Alcohol-induced overproduction of renin increases the level of angiotensin I and II in your body, which then increases vasoconstriction, thus increasing blood pressure. The mechanism of the RAAS system is a bit like a domino effect where one action triggers another reaction, and so on. Drinking alcohol in moderation and within the recommended government guidelines should not have an immediate effect on your blood pressure. 

If You’re Worried About Your or Your Loved One’s Alcohol Intake

If you or someone you know is struggling as a result of alcohol misuse or addiction, don’t worry, there is plenty of help and support out there. You could seek advice and support from the organizations listed below: 


High blood pressure (Hypertension) is when your blood pressure levels remain consistently high even while at rest. Hypertension is known to be a risk factor for cardiovascular diseases such as stroke and heart attacks; therefore, it is vital to manage blood pressure levels. Although the exact association between alcohol consumption and high blood pressure is unknown, alcohol is said to affect several mechanisms in the body, in particular the RAAS system, which regulates blood pressure. Alcohol consumption will only ever cause a problem if it is frequently consumed in excess. Low amounts of alcohol occasionally should not see your blood pressure rocketing sky high; however, it is important to be mindful of your intake and frequency of intake.


  1. Banegas J, Lopez-Garcia E, Dallongeville J, Guallar E, Halcox J, Borghi C et al. Achievement of treatment goals for primary prevention of cardiovascular disease in clinical practice across Europe: the EURIKA study. European Heart Journal. 2011;32(17):2143-2152.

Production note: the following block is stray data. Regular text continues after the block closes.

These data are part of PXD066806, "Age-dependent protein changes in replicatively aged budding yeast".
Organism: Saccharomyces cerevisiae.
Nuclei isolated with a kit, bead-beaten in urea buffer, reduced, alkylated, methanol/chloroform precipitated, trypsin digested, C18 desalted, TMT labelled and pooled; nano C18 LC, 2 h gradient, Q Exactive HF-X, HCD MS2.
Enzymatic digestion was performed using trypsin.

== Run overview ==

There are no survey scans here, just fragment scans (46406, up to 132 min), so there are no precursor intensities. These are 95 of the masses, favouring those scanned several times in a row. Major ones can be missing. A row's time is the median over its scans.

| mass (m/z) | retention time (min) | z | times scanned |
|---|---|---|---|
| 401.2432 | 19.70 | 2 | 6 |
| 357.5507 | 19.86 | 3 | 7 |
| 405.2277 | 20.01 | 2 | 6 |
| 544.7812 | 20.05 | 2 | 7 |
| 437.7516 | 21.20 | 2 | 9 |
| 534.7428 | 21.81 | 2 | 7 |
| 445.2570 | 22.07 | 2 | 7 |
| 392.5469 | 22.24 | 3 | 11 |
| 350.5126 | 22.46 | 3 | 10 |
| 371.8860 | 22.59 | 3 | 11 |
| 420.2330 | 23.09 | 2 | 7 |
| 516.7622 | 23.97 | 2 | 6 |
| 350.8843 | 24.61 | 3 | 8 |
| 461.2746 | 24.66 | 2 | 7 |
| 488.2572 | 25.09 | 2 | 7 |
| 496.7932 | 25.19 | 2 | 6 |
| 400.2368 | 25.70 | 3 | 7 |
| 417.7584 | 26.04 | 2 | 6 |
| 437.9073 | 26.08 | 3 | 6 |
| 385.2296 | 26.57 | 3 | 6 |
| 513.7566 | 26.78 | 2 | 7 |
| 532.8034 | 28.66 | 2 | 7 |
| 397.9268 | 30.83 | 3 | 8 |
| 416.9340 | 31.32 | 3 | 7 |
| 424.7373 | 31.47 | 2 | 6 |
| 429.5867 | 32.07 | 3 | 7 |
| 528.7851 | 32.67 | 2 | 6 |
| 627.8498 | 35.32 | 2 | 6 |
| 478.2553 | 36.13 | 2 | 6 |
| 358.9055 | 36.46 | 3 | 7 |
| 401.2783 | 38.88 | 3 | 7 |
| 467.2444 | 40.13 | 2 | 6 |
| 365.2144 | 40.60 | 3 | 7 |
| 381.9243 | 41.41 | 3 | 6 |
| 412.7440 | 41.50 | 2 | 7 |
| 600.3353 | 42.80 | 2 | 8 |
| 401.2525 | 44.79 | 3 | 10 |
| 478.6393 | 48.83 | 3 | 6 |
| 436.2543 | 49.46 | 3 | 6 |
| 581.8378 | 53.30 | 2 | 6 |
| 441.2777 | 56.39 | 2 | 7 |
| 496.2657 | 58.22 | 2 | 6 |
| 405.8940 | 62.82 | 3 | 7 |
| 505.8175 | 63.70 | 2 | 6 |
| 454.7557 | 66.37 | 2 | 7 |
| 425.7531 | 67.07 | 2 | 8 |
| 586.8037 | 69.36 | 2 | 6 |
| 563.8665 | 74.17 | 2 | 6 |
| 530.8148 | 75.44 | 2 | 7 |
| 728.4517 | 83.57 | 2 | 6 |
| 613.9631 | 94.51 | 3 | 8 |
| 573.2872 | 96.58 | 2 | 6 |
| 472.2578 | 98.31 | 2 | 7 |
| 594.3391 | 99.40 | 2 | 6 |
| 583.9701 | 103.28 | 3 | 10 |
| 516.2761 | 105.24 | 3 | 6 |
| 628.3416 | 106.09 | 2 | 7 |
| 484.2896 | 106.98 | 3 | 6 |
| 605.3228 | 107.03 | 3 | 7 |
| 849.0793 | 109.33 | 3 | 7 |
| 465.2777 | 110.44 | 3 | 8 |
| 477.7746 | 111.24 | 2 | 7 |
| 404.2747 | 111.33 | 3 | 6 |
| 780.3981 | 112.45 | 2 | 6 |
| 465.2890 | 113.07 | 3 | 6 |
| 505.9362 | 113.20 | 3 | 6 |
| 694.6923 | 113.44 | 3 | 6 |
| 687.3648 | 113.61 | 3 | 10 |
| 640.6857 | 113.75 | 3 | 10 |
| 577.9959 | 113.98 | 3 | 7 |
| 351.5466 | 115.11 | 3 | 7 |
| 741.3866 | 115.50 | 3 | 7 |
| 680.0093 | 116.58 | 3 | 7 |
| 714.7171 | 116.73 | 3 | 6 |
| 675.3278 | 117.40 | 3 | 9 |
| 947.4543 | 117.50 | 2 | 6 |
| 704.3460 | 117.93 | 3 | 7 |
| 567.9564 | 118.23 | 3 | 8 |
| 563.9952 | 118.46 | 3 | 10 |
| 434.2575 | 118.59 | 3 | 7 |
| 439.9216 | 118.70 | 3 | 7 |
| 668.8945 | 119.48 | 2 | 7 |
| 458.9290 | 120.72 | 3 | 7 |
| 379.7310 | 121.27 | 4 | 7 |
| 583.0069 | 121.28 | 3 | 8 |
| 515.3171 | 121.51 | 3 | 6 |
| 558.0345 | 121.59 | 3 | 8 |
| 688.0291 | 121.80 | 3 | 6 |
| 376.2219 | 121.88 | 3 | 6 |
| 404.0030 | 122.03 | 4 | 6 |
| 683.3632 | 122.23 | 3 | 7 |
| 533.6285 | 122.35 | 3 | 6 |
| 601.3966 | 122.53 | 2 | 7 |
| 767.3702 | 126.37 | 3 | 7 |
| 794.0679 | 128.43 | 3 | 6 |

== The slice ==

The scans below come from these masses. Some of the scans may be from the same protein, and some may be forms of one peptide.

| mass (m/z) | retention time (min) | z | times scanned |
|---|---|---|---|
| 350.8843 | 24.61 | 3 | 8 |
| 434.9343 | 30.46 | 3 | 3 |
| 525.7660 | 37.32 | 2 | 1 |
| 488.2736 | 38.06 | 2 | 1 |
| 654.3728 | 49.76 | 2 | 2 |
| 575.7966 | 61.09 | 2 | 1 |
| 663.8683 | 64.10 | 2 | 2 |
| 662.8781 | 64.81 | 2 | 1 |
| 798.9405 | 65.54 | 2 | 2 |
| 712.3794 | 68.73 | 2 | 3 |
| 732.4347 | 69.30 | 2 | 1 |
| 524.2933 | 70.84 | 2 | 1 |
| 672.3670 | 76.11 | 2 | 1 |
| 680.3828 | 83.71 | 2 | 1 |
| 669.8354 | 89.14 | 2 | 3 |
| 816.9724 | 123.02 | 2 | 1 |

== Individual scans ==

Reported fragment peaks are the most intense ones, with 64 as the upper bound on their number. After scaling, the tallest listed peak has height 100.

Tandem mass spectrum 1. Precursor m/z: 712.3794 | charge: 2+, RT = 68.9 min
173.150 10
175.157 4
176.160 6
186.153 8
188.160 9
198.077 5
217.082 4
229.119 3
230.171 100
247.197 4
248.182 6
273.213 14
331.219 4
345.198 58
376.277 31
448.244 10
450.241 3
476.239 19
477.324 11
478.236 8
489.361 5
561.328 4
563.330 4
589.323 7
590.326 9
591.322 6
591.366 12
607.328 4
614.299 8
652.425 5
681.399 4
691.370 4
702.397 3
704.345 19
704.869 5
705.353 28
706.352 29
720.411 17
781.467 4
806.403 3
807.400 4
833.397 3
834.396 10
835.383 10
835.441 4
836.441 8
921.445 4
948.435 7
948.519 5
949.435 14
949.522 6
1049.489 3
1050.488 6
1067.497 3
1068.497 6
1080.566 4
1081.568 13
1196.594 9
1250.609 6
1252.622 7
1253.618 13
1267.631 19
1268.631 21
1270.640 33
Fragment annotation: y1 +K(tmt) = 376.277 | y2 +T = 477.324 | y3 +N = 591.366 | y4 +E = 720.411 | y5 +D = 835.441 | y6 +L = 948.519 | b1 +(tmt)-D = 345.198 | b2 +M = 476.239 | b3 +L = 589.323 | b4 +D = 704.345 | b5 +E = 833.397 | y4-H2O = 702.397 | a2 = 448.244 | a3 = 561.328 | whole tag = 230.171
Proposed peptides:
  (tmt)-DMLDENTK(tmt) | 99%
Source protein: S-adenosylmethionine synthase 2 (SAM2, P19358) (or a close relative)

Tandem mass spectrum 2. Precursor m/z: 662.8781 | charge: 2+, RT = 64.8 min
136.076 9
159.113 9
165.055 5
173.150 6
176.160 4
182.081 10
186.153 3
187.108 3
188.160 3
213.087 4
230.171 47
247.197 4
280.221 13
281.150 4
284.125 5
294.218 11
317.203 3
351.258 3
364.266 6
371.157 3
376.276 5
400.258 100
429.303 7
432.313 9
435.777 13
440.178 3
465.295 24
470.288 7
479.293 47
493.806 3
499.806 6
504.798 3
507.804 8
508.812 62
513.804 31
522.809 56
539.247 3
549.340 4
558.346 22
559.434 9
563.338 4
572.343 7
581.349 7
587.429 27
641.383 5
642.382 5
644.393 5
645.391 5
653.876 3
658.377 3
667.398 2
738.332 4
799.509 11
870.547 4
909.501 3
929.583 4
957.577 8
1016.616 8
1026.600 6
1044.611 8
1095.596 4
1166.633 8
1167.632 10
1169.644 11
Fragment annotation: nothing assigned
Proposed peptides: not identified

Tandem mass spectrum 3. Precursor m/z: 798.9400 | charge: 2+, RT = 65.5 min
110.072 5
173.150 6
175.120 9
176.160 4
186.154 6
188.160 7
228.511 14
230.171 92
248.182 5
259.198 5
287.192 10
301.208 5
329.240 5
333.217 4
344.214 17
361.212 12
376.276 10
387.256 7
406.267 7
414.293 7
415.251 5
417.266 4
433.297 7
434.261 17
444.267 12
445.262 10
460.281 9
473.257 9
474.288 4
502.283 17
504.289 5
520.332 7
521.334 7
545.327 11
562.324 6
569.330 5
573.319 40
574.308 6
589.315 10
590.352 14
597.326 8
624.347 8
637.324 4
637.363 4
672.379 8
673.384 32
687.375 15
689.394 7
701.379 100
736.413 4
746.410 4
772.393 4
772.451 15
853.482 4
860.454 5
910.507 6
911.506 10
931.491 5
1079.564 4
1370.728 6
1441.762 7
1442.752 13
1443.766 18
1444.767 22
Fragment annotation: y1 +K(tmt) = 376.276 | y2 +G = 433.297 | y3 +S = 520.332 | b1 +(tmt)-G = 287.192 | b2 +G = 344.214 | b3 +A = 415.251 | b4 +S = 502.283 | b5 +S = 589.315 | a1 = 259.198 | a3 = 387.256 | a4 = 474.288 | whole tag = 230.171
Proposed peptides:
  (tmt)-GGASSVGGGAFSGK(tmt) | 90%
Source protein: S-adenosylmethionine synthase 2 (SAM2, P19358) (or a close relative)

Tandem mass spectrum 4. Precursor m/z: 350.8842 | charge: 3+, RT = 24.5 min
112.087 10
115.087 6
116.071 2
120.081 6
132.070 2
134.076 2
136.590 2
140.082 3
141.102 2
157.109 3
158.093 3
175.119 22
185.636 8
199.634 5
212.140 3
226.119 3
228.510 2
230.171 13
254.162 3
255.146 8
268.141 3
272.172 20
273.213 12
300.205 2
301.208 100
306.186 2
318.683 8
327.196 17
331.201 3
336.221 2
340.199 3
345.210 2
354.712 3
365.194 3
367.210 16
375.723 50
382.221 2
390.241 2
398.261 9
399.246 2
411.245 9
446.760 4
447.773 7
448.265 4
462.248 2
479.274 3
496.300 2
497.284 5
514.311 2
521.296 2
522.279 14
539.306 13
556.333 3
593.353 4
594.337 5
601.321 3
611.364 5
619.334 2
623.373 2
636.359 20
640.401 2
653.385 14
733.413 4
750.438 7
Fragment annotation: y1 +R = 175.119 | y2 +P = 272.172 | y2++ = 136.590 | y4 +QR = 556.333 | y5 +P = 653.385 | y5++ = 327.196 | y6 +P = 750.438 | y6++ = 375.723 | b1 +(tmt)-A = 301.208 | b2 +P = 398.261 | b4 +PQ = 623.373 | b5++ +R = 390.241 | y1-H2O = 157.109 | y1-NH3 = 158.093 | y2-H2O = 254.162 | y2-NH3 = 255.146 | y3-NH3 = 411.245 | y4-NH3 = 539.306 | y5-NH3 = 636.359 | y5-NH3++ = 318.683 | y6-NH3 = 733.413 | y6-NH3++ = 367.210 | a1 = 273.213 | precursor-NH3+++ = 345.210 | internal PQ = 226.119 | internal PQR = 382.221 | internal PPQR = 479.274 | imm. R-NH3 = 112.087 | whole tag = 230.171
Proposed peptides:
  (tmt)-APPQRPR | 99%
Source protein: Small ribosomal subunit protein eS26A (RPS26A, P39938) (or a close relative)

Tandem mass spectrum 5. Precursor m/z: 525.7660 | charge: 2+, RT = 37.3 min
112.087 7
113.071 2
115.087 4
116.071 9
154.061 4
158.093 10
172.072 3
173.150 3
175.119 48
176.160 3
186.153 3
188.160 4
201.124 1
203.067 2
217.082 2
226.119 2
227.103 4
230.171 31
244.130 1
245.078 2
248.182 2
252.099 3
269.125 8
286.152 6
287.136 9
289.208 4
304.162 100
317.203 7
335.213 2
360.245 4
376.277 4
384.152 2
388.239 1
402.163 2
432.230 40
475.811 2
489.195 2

2. Roerecke M, Kaczorowski J, Tobe S, Gmel G, Hasan O, Rehm J. The effect of a reduction in alcohol consumption on blood pressure: a systematic review and meta-analysis. The Lancet Public Health. 2017;2(2):e108-e120.
  3. A global brief on hypertension : silent killer, global public health crisis: World Health Day 2013 [Internet]. Who.int. 2022 [cited 21 September 2022]. Available from: https://www.who.int/publications/i/item/a-global-brief-on-hypertension-silent-killer-global-public-health-crisis-world-health-day-2013
  4. Tasnim S, Tang C, Musini V, Wright J. Effect of alcohol on blood pressure. Cochrane Database of Systematic Reviews. 2020;2020(7). Available from: https://www.ncbi.nlm.nih.gov/pmc/articles/PMC8130994/
  5. Global status report on alcohol and health 2018 [Internet]. Who.int. 2022 [cited 21 September 2022]. Available from: https://www.who.int/publications/i/item/9789241565639
  6. Sayer G, Bhat G. The Renin-Angiotensin-Aldosterone System and Heart Failure. Cardiology Clinics. 2014;32(1):21-32.
  7. Husain K, Ansari R, Ferder L. Alcohol-induced hypertension: Mechanism and prevention. World Journal of Cardiology. 2014;6(5):245.

Kadi Ajilogba

Master of Science - MS, Adult Health Nurse/Nursing, Keele University, England

With over 10 years of experience working within the healthcare industry, in both acute and mental health settings, I pride myself in being able to cater to the patient's needs using a holistic approach. I am an advocate for promoting patient safety and wellbeing and I also embrace the notion of making every contact count with patients of different backgrounds and cultures.

I have worked in mental health settings which means that I am able to deal with patients presenting with challenging behaviours or those perhaps going through a crisis. I am trained in PMVA (Prevention Management of Violence and Aggression) as well as Team Teach which looks at teaching positive behaviour management in order to support young people going through a mental health crisis.